What next for Turkey?
All eyes on the country after Erdogan’s victory in the controversial referendum.
Turkish President Recep Tayyip Erdogan's victory in a controversial referendum, by a razor-thin majority for a Presidential form of government with sweeping powers, may not reflect popular consensus on where the country wants to move since the establishment of the republican form of government in 1923 by Mustafa Kemal Ataturk.
In fact, it reflects a deep urban-rural divide. Three major cities--Ankara, Izmir, and Istanbul voted "No".
There were strong indications that the voting was far from fair. International election observers criticised the decision by Turkish election officials to allow as valid more than a million ballots that had been cast without an official stamp. During the campaign for the April, 16 referendum authorities arrested a leading opposition politician against the "yes" movement and cracked down on journalists critical of the referendum.
Ever since coming to power as Prime Minister more than a decade ago, Erdogan had long wanted to change the constitutional make-up of Turkey from where the Parliament and Prime Minister held power with the President largely a ceremonial figurehead to a Presidential form of government.
Though the final result will be announced in the next few days, the country's electoral commission announced that with 99 per cent of votes counted, 51.3 per cent voters have voted in favour of the referendum and 48.7 per cent against it and the situation will more or less remain the same.
The constitutional amendments approved by the voters abolish the post of the Prime Minister and transfer executive power to the President, allow the newly empowered President to issue decrees and appoint many judges and officials responsible for scrutinising his decisions, limit the President to two five-year terms but give the option of running for a third term if Parliament truncates the second one by calling for early elections.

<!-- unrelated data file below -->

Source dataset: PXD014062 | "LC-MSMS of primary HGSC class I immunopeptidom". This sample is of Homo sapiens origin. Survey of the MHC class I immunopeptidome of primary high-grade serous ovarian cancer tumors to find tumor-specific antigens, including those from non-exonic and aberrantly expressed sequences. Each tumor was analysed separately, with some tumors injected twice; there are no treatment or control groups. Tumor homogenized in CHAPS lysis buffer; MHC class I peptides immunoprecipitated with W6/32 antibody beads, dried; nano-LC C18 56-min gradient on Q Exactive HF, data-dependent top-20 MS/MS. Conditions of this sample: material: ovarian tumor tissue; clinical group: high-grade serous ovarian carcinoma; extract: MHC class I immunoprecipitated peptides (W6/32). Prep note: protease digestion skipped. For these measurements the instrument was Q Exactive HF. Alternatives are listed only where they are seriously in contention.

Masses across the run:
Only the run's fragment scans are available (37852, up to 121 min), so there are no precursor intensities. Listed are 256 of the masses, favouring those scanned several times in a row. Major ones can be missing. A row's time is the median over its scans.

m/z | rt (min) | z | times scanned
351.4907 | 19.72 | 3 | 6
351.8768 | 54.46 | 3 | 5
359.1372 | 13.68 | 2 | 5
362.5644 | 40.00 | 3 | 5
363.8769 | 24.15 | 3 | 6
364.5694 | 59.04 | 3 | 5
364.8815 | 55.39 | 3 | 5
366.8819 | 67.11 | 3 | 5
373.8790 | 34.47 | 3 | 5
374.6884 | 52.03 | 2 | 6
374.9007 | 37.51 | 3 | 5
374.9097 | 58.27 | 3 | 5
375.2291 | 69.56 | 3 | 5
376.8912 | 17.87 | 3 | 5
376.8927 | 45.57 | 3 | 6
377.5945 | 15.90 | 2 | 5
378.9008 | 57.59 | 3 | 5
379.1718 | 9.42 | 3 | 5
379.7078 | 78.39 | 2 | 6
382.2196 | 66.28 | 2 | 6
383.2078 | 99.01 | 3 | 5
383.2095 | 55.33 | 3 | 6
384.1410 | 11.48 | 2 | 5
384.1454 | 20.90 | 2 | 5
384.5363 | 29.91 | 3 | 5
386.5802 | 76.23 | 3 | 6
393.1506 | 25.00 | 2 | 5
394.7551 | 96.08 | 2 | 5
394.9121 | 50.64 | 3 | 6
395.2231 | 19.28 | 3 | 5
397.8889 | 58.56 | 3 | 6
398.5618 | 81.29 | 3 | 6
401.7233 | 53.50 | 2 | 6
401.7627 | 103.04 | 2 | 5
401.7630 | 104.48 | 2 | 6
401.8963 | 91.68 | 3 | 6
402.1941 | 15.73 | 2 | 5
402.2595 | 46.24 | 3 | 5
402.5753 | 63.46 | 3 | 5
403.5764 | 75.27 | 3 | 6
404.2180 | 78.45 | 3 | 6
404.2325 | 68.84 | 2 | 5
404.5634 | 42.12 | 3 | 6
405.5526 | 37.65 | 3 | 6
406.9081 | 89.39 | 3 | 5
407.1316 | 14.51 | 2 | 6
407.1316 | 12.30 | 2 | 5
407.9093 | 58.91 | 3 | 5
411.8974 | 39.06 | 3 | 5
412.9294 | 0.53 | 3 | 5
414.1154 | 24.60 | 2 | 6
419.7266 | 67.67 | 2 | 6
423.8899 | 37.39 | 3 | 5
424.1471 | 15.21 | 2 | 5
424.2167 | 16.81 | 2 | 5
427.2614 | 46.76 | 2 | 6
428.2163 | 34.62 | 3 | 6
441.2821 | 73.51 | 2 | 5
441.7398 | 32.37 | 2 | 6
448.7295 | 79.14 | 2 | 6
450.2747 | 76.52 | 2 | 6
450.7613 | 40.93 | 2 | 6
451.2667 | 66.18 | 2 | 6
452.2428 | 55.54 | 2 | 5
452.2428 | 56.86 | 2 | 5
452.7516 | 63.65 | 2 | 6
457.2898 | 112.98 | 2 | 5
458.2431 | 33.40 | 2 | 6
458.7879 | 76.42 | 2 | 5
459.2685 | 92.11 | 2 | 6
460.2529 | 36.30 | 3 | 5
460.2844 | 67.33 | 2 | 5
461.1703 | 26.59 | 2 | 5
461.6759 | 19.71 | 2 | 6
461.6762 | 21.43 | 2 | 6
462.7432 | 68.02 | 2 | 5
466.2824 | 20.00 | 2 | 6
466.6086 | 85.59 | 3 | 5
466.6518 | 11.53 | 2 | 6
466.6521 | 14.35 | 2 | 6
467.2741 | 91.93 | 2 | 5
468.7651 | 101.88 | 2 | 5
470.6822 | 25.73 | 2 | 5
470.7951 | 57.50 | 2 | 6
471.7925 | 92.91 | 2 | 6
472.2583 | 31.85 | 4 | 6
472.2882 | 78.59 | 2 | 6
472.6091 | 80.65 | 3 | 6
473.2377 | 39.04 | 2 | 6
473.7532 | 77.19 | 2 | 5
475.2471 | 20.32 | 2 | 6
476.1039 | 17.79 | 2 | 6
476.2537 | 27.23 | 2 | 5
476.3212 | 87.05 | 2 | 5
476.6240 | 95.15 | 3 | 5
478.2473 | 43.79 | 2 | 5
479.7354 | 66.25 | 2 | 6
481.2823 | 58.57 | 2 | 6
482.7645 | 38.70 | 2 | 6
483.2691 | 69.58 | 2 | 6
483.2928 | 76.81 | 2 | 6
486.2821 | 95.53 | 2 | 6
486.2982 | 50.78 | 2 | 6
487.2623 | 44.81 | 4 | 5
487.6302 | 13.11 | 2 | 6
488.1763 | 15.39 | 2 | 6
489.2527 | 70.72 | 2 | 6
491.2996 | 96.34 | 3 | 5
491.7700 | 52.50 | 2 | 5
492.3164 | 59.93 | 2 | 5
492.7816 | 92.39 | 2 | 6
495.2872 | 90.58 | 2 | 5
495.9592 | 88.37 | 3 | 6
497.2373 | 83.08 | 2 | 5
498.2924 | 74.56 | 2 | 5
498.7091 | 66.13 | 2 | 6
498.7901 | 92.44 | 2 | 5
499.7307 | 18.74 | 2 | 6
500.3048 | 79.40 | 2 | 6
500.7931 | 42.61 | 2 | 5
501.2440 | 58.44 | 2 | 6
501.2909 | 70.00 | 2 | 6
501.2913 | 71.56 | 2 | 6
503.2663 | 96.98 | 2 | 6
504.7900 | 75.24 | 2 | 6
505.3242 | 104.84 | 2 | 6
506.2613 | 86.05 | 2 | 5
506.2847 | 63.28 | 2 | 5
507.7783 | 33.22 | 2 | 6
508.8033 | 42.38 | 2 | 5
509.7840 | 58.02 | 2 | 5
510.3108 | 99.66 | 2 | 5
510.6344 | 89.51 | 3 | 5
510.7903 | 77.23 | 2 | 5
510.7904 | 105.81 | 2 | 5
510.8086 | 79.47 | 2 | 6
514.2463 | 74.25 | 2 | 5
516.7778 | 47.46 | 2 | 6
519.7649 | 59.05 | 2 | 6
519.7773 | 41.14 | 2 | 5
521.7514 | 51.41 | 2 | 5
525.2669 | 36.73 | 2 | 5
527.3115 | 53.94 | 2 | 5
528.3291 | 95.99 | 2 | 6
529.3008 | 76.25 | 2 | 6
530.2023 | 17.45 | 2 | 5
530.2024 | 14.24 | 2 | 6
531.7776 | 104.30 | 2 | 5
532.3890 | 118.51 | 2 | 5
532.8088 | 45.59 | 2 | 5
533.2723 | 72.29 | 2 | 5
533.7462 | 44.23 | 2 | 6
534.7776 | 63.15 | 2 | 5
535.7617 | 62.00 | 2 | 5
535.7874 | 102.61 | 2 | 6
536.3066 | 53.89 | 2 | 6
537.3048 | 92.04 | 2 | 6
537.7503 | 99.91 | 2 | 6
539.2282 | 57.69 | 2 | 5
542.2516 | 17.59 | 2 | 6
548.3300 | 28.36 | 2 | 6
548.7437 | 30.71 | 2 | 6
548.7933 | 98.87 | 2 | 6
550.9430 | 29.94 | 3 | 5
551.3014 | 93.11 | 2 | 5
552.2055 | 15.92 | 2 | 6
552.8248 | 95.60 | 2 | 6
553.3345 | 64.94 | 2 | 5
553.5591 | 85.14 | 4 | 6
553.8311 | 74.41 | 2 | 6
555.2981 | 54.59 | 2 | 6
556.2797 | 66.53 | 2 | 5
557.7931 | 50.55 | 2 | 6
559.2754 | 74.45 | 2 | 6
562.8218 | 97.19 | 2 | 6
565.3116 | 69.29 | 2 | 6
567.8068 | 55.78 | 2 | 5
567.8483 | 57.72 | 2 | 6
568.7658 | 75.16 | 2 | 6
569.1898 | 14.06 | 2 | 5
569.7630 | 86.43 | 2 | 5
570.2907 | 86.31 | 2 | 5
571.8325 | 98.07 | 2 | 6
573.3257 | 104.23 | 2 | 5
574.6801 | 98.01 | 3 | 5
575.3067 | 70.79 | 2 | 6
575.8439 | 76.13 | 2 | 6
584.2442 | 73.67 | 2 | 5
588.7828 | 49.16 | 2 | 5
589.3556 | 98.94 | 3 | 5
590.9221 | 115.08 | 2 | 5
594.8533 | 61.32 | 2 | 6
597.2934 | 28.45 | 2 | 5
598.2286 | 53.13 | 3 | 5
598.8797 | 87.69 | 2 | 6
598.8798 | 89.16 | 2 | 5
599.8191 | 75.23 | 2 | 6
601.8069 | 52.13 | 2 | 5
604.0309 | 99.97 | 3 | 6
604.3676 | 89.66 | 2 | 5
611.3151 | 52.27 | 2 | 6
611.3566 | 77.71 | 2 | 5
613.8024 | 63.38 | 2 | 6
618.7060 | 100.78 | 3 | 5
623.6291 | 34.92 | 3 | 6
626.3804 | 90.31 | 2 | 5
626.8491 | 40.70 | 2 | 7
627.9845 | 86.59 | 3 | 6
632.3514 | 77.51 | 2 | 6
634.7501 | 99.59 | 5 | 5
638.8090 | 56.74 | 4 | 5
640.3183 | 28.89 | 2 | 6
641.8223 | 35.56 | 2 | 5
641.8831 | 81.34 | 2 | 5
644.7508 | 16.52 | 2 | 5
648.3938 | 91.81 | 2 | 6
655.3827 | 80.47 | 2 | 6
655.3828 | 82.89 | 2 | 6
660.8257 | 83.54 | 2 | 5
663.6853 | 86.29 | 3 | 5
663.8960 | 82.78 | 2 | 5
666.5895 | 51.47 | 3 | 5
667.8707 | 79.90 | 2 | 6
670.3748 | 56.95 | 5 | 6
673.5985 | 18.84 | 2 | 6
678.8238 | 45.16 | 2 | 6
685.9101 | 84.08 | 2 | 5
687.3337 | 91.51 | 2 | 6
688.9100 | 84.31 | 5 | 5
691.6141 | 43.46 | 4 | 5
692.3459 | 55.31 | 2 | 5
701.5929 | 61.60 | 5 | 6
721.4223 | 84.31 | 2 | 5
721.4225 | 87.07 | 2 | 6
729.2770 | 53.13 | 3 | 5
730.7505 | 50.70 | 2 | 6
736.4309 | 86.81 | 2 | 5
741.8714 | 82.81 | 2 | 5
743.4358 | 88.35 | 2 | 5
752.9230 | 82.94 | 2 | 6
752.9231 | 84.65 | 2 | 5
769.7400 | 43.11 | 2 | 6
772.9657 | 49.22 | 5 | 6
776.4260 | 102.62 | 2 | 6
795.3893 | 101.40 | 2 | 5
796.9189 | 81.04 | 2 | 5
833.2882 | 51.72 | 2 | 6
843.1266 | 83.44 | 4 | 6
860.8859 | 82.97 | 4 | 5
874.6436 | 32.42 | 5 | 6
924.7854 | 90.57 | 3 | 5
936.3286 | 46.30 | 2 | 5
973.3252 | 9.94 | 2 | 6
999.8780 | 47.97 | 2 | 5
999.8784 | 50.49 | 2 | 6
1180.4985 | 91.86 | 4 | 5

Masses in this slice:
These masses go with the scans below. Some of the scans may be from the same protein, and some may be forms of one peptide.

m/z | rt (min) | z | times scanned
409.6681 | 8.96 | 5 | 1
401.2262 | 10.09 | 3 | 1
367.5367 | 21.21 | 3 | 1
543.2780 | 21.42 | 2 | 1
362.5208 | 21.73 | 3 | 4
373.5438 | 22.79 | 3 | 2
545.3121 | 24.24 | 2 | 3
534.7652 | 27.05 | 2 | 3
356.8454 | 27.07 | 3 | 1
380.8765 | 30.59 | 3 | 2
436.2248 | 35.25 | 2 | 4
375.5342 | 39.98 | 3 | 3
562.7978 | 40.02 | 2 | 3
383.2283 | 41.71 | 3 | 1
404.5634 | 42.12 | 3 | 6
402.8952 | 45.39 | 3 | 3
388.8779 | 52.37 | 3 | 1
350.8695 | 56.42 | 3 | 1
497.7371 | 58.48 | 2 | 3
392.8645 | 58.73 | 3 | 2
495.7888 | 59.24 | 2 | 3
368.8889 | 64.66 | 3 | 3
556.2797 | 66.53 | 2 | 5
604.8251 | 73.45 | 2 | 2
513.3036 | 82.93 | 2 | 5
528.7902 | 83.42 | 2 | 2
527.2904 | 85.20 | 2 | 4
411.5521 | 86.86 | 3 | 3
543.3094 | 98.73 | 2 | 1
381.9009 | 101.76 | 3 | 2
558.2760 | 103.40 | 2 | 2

The country would continue to have a Parliament, which would essentially become similar to the US Congress. It could override the President's executive decisions.
The result seems to indicate that Turkish people have grown wary of the parliamentary system over the years because coalition governments have weakened the governance setup and the writ of the state.
The opposition Republican Peoples Party led by Kemal Kilicdaroglu warned after the result that the dramatic change would turn Turkey into a "one-man rule," while supporters of the new constitution believe that concentrating the executive power in the President will improve the decision-making process.
Erdogan's critics say his move to have a Presidential form of government is an example of how democratic process can, at times, throw up undemocratic results. It further diminishes the chance of Turkey's membership of the European Union.
Hailing the victory in front of a crowd of supporters in Istanbul, Erdogan said: "We are enacting the most important governmental reform of our history." He, however, gave no particular clues in his victory speech on how he plans to respond to his critics.